4. Whoa whoa whoa, are you really going to give up on a league just like that? To watch the league grow and now ditch it? Don’t you want to see Marseille or Lyon win Champions League to be the kings of Europe?

    • Not as much as I want to see Toulouse win the Ligue 1 title, which will now be impossible.

      • Impossible is not a word, take that out of you vocabulary.

        Yes, it will be extremely difficult for Toulouse to win a title but not impossible.

        The Arizona Dimondbacks, a team that was around for 4 years beat the Yankees in the World Series in 2001.

  5. More annoying to me is a team that should have the resources to spend, PSG, does not spend more. Ligue 1 should truly have a big 3 or 4, not just 2.

    • Agreed. And I really think it is important to French football to have a strong Paris team.

      • I don’t know about PSG guys… The capital of a country is not entitled to have a strong team, especially a big country like France that has so many regions where people care more about football than in Paris.

        People in Lens, Rennes, and Saint-Etienne are more deserving of a strong team than Parisians.

  6. Oh Marc, remember Luis Gonzalez lofting that ball over Jeter to win it all! Good times!

    Still, that Diamondbacks team was good. If Byung-Hyun Kim didn’t keep blowing saves, Arizona would have won it earlier in the series.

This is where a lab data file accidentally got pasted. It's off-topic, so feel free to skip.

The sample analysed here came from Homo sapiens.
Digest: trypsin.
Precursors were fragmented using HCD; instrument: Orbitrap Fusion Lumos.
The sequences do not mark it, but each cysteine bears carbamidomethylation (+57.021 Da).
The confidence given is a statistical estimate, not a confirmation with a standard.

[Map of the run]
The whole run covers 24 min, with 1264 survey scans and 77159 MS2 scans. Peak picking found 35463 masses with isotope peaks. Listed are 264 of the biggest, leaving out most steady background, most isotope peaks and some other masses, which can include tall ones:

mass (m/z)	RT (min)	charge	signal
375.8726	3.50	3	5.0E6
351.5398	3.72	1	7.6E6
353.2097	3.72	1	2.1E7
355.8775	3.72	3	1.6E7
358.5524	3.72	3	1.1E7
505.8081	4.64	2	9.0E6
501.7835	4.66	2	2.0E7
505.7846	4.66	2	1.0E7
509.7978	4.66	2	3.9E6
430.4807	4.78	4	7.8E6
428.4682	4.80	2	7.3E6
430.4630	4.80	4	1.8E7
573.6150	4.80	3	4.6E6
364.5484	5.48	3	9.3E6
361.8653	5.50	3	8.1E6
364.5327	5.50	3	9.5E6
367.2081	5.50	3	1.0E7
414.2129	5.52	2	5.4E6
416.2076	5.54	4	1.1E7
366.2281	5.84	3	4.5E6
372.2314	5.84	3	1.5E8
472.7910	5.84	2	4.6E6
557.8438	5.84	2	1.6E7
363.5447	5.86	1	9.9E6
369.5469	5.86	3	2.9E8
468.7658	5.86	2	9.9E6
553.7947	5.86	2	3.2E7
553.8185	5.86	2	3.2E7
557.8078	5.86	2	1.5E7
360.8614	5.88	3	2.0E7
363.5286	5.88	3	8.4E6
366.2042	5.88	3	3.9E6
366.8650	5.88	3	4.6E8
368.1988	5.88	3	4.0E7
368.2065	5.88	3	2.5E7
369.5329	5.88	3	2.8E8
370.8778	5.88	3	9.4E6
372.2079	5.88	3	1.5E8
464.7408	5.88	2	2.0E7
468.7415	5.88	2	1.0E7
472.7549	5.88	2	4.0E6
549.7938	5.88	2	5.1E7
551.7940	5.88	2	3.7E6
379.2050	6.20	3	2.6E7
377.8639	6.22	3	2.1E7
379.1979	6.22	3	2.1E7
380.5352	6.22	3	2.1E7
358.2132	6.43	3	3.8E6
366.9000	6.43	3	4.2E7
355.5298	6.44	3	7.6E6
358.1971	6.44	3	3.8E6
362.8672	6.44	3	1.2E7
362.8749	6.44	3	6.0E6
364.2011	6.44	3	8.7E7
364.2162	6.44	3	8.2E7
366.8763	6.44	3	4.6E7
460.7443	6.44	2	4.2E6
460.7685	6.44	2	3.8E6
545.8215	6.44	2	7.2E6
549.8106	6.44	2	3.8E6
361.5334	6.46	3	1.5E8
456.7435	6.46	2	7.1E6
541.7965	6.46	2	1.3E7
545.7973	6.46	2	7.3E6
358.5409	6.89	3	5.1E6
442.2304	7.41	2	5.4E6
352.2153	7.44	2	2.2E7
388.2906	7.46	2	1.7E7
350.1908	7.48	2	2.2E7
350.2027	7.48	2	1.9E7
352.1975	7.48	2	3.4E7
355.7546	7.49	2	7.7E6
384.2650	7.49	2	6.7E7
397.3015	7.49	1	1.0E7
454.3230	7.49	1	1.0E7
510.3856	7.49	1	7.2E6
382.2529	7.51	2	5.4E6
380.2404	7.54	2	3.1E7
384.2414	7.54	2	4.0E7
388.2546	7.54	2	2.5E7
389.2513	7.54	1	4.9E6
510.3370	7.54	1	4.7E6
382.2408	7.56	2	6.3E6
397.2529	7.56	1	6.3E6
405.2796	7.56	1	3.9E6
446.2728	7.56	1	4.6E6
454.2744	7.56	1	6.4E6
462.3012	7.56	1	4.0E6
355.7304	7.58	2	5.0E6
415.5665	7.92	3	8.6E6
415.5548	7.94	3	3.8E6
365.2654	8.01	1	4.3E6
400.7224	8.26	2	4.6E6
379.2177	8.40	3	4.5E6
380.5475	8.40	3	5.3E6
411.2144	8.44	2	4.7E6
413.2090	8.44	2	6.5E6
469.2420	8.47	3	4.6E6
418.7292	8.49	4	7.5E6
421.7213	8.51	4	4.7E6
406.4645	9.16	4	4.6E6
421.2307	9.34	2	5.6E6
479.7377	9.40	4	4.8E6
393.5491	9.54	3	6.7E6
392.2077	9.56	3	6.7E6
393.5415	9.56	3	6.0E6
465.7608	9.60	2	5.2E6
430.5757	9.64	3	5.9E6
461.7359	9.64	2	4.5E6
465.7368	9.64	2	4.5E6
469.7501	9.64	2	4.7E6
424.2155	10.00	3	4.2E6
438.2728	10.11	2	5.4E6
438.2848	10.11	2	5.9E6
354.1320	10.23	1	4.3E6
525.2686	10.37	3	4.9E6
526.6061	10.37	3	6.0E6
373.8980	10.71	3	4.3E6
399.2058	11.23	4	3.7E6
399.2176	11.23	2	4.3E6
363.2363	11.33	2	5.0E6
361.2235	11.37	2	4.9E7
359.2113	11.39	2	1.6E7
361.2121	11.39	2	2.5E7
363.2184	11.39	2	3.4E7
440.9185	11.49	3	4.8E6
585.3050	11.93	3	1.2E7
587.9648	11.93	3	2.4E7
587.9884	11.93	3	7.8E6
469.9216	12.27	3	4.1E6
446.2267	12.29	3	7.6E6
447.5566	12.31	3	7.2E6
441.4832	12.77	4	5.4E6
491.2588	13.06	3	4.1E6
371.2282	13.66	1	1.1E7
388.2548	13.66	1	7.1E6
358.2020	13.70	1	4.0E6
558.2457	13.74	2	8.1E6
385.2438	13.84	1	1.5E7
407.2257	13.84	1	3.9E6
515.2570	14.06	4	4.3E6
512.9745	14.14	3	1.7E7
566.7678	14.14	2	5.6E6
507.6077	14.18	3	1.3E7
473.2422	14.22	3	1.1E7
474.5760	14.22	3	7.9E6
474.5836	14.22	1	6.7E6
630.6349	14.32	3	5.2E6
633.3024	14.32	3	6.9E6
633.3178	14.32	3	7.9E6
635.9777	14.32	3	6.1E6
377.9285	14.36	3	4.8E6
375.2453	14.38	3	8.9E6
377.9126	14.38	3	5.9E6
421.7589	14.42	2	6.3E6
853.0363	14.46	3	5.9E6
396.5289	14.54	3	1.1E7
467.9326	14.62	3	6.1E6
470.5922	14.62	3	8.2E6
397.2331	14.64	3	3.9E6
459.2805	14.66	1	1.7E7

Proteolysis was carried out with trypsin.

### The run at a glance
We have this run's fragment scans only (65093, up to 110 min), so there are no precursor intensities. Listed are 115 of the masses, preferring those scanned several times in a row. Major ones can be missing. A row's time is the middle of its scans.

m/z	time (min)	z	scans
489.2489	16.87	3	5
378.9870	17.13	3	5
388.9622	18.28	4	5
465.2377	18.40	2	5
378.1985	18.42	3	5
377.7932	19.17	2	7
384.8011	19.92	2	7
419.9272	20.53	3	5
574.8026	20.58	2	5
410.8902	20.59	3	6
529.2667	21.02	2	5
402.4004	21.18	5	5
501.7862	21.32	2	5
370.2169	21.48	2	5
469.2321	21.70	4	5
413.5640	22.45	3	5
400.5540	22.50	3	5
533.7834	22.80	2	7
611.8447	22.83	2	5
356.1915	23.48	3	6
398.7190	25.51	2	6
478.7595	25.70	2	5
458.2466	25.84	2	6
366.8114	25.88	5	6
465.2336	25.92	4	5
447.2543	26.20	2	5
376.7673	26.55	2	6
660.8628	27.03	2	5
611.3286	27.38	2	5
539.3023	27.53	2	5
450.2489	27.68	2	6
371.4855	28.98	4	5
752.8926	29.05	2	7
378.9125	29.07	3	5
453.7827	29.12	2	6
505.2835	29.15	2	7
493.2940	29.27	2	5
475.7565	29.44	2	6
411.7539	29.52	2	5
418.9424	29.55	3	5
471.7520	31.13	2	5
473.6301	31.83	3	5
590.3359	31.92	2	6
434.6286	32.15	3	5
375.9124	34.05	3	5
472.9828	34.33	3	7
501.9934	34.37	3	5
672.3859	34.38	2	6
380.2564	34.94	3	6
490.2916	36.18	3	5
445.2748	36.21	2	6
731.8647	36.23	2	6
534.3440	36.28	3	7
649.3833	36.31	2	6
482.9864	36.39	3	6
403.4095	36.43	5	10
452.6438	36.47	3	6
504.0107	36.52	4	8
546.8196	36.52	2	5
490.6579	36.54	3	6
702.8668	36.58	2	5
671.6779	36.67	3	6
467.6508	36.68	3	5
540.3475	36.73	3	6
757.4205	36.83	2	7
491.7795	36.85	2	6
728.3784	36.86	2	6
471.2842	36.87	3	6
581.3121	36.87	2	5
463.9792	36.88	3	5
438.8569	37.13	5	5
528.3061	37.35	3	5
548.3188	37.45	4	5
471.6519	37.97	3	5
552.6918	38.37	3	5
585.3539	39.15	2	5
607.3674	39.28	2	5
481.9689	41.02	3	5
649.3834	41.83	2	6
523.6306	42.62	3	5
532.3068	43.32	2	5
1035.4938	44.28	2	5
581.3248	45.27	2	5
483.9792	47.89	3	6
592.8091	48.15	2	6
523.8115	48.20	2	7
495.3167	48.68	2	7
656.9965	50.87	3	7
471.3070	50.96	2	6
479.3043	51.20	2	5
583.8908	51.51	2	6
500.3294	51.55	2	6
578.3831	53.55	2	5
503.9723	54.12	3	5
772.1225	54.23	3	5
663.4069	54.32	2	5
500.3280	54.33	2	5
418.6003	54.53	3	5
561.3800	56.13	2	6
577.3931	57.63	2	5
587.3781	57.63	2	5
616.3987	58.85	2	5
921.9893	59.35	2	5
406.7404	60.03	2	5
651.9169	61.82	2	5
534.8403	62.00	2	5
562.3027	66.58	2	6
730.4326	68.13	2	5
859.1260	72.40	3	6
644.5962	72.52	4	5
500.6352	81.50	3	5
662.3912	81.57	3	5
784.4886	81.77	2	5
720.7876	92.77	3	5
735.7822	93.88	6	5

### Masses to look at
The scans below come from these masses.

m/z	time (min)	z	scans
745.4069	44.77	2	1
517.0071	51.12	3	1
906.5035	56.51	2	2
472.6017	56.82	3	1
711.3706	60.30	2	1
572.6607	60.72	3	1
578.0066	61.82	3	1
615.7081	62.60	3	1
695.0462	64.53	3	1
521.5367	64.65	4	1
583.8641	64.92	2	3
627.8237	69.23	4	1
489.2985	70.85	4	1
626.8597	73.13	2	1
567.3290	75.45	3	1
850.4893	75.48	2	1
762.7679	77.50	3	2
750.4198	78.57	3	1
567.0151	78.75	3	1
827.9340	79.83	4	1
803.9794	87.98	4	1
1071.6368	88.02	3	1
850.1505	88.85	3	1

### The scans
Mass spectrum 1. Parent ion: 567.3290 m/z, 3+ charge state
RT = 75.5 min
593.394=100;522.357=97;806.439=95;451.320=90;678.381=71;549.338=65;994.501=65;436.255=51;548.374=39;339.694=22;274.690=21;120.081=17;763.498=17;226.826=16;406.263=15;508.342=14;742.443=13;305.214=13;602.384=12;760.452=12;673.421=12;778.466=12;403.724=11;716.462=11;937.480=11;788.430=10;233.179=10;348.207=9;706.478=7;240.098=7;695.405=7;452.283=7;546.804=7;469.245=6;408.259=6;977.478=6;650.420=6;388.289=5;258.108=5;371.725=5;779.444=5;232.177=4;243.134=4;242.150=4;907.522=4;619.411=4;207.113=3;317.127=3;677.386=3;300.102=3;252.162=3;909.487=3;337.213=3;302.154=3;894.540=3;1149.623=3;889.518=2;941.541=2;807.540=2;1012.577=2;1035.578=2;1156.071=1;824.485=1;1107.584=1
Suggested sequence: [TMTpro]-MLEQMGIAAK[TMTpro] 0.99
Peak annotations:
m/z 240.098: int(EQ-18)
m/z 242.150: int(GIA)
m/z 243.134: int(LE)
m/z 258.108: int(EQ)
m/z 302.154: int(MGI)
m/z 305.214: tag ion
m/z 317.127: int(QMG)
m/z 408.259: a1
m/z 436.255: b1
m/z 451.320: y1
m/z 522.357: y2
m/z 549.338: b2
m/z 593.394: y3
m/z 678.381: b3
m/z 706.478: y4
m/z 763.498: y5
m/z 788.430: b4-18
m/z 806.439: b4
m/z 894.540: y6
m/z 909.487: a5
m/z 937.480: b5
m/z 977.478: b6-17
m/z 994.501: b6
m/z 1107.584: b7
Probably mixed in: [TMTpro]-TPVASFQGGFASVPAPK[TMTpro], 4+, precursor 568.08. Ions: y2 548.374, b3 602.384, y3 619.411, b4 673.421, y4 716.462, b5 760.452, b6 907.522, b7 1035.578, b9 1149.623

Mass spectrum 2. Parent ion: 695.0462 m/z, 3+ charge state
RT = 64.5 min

7. Very well written!

    I found an english forum for Lyon supporters
    http://www.lyon-forums.com
    Just wanted to spread the words

  8. can anyone direct me to an English speaking contact with an intimate knowledge of Ligue 2 football – specifically Nimes Olympique?

    Thank you
    Paul S. Hendren
    cansportswtiting.com
    cansportswriting@gmail.com

  9. Good decision on staying in Ligue 1 with Marseille, i think this is the best option for him.

  10. Justin, you are just speaking as a OM fan 🙂

  11. I think they really need to go down to 18 teams. There are too many mediocre low budget teams. You can cut 2 of them with no problem.

    I was surprised OM wasnt able to attract the big foreign name that was being circulated in the media. DD doesnt pull that much weight I guess. Gignac would still be at Tououse if they were able to pull the trigger on L.Fabiano. Remy is more of a replacement for Niang I think. Its a shame they mishandled the Niang and Ben Arfa situatons so badly.

    • If Ligue 1 needs to be reduced to 18 teams, then the EPL need to be reduced to about five teams.